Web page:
See all those languages up there? We translate Global Voices stories to make the world's citizen media available to everyone.

Learn more about Lingua Translation  »

Jeremy Adam Smith

Jeremy Adam Smith edits the GGSC's online magazine, Greater Good, and helps launch new products like Thnx4.org and Greater Good in Action. He is the author of The Daddy Shift, which the San Francisco Chronicle calls “amazing” and the New York Times praises as “a chronicle of a time that he predicts we will look back upon as the start of permanent change.” He also co-edited the collection Rad Dad: Dispatches from the Frontiers of Fatherhood, as well as two Greater Good anthologies, Are We Born Racist? and The Compassionate Instinct.

Jeremy's coverage of racial and economic segregation in San Francisco schools has won numerous honors, most recently the 2014 Sigma Delta Chi Award for investigative reporting and John Swett Award from the California Teachers Association. His articles and essays have appeared in the San Francisco Chronicle, Utne Reader, The Nation, Mindful, Shambhala Sun, Wired, CNN.com, and many other periodicals, websites, and books. Jeremy has also been interviewed by The Today Show, the New York Times, USA Today, Salon.com, Working Mother, Nightline, ABC News, NBC News, the Globe and Mail, and numerous NPR shows about parenting and education. Before joining the GGSC, Jeremy was a 2010-11 John S. Knight Journalism fellow at Stanford University.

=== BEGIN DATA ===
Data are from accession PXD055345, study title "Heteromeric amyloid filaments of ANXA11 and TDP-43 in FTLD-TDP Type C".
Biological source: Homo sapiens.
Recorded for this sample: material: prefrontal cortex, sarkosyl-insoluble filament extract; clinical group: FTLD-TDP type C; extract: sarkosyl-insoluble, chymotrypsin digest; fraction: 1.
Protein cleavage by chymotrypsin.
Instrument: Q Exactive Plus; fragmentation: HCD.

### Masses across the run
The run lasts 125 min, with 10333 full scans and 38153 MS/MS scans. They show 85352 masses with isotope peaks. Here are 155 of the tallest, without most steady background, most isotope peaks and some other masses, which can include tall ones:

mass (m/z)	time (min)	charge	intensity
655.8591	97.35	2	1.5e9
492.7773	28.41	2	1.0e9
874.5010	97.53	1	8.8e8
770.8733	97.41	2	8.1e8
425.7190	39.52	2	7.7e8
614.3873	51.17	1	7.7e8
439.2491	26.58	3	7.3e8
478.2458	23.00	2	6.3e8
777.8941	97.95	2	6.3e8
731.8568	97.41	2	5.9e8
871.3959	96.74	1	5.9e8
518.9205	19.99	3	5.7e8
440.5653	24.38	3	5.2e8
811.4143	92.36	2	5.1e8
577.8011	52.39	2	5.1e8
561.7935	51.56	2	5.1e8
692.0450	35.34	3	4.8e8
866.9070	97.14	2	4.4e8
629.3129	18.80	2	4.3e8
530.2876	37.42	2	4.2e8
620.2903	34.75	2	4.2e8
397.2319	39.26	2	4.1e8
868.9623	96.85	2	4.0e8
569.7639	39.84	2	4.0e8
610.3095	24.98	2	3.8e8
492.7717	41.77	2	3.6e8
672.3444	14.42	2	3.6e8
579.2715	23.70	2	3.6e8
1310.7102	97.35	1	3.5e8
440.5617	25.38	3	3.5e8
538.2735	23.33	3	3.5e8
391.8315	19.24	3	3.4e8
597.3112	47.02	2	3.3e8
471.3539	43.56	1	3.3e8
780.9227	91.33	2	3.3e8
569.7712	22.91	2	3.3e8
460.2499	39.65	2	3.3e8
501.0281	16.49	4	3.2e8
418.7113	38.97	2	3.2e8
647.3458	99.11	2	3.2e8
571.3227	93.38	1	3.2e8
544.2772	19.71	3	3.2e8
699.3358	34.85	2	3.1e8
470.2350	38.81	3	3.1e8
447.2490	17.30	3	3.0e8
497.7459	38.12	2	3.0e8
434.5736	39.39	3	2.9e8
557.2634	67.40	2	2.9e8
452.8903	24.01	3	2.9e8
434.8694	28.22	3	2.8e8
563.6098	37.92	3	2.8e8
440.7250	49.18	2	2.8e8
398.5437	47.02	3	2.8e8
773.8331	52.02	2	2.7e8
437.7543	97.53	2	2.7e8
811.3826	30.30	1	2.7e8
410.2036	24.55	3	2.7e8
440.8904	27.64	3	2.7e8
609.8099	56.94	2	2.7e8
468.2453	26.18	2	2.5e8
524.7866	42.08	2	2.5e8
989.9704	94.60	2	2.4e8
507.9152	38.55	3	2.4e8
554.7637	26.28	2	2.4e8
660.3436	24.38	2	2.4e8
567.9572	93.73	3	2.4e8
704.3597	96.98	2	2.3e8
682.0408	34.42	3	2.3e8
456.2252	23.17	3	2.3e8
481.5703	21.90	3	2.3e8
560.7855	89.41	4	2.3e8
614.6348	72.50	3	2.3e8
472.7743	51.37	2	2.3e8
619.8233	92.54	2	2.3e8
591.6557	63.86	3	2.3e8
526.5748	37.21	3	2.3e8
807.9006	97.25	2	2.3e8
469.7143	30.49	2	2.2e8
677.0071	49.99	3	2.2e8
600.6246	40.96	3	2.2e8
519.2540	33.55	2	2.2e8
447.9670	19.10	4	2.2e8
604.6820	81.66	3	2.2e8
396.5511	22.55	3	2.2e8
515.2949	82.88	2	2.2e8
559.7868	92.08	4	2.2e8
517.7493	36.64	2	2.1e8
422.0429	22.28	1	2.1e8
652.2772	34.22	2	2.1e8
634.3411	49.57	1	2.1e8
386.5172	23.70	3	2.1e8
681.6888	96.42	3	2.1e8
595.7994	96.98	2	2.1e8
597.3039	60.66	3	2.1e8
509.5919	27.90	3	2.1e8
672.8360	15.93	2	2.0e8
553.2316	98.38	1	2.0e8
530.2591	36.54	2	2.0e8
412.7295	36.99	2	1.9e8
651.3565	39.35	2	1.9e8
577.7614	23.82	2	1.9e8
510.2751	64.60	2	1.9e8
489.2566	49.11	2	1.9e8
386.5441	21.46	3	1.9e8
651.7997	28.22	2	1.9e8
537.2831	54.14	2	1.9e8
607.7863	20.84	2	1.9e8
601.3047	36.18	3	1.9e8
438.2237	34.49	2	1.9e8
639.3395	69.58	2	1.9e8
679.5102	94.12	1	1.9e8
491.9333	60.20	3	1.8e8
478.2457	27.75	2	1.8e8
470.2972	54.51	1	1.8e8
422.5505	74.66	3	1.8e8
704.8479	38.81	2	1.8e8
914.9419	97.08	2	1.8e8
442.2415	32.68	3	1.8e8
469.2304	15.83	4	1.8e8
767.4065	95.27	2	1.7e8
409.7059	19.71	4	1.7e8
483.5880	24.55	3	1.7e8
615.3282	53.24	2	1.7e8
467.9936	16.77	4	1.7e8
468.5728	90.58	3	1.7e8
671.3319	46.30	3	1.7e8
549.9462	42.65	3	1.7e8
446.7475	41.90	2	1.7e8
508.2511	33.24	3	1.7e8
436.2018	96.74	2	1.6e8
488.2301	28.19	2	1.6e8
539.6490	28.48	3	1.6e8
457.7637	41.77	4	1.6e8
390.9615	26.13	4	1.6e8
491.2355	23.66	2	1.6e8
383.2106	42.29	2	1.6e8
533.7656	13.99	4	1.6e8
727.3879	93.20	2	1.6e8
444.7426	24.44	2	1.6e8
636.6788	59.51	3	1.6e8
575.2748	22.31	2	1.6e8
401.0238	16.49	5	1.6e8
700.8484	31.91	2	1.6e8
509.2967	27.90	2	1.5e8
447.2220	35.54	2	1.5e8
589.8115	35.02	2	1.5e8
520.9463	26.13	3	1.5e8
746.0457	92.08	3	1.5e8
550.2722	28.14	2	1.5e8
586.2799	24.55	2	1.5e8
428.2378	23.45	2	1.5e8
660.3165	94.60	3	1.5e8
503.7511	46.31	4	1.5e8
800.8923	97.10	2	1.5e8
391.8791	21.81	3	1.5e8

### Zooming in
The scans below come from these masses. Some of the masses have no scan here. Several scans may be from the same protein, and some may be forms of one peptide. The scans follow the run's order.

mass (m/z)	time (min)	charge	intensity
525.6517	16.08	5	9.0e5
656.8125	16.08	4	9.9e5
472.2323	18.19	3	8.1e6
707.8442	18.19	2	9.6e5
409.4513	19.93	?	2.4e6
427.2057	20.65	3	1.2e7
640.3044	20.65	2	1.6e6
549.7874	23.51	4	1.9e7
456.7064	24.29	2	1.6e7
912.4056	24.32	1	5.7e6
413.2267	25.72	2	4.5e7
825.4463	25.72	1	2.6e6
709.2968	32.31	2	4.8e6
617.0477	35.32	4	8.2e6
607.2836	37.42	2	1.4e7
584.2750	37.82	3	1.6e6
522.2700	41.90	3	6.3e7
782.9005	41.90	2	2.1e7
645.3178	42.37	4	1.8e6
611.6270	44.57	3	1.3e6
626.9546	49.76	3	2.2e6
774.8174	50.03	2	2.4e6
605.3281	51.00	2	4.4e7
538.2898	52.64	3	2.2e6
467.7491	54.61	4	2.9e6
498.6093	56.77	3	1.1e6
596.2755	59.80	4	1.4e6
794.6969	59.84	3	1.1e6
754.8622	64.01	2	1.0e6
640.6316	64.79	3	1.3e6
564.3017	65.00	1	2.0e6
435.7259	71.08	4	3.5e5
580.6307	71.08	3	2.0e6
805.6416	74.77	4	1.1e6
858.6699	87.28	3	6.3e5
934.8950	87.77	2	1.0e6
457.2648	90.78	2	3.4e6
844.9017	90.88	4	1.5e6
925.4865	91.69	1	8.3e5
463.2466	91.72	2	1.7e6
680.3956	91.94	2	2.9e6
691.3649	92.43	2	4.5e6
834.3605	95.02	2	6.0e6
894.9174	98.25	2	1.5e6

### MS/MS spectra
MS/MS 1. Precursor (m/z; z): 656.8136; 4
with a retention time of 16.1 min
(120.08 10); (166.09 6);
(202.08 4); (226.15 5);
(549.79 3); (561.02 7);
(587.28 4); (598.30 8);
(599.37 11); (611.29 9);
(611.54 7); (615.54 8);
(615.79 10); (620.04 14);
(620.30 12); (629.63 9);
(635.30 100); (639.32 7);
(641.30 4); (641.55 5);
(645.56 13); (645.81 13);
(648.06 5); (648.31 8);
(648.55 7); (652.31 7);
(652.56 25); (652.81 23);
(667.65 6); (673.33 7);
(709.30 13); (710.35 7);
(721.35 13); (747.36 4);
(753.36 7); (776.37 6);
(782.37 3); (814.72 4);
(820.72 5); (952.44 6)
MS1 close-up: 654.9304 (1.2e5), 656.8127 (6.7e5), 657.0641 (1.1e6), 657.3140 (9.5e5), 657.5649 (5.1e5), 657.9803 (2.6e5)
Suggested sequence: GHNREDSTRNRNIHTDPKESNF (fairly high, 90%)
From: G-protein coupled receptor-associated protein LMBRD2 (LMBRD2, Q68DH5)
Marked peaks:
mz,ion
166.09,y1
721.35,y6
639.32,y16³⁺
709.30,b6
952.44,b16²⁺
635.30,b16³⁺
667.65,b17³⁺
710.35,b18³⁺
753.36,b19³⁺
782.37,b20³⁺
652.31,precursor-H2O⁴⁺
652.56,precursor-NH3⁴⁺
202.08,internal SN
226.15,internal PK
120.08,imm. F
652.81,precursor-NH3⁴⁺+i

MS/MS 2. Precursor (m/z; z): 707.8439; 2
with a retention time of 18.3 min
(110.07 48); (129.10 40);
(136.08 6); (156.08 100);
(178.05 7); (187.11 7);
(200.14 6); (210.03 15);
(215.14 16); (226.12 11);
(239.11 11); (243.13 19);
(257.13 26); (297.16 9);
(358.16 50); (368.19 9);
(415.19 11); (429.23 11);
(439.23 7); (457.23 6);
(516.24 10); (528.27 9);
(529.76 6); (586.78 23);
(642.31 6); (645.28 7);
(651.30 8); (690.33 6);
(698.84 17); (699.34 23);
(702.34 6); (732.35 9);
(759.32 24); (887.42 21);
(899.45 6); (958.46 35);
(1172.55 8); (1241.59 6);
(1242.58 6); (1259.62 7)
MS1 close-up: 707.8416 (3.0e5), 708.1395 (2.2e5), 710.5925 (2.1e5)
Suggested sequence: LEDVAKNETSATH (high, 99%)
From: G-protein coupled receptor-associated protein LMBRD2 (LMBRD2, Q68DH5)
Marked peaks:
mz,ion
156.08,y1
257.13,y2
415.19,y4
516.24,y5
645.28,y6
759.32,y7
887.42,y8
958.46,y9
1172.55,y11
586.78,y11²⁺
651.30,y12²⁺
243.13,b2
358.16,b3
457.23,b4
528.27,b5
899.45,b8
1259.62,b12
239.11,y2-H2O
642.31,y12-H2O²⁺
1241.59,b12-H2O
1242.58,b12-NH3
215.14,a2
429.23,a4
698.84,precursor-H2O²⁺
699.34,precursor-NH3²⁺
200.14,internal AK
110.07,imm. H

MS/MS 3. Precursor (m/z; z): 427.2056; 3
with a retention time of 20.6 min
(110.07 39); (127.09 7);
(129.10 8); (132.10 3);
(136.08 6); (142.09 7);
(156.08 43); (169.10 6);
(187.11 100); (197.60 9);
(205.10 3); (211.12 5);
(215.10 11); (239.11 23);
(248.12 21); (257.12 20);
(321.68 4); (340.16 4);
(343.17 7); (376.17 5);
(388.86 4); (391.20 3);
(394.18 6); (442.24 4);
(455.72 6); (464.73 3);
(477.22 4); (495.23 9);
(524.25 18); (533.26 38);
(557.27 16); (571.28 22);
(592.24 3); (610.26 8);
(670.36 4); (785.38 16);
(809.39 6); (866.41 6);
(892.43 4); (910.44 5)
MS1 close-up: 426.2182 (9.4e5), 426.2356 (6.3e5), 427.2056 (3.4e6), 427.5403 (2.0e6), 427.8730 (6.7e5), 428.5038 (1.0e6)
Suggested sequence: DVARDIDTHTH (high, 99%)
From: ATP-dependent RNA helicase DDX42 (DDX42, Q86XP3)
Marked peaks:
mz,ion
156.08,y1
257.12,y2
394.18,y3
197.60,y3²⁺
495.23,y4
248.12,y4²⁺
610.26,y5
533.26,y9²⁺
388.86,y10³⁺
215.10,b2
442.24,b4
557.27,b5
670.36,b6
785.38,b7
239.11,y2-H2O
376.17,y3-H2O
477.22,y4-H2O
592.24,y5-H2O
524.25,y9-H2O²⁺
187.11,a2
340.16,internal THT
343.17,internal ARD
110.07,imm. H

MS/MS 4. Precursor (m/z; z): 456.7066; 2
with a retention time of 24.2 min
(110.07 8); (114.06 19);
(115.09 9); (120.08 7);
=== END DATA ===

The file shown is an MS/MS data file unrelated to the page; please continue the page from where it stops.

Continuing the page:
Email Jeremy Adam Smith

Latest posts by Jeremy Adam Smith

8 July 2016

If I Had a Gun

The Bridge

"When I think about the times I've been attacked or threatened or I've seen violence, I can't think of one instance when a gun would have improved the outcome."

7 December 2015

To Solve Gun Violence, Americans Need to Aim Higher

The Bridge

"I’m angry over the shootings in so many other places, no matter what twisted, dehumanizing vision motivates them. But I also want to be true to myself and my values."

Receive great stories from around the world directly in your inbox.

Sign up to receive the best of Global Voices
Email Frequency



No thanks, show me the site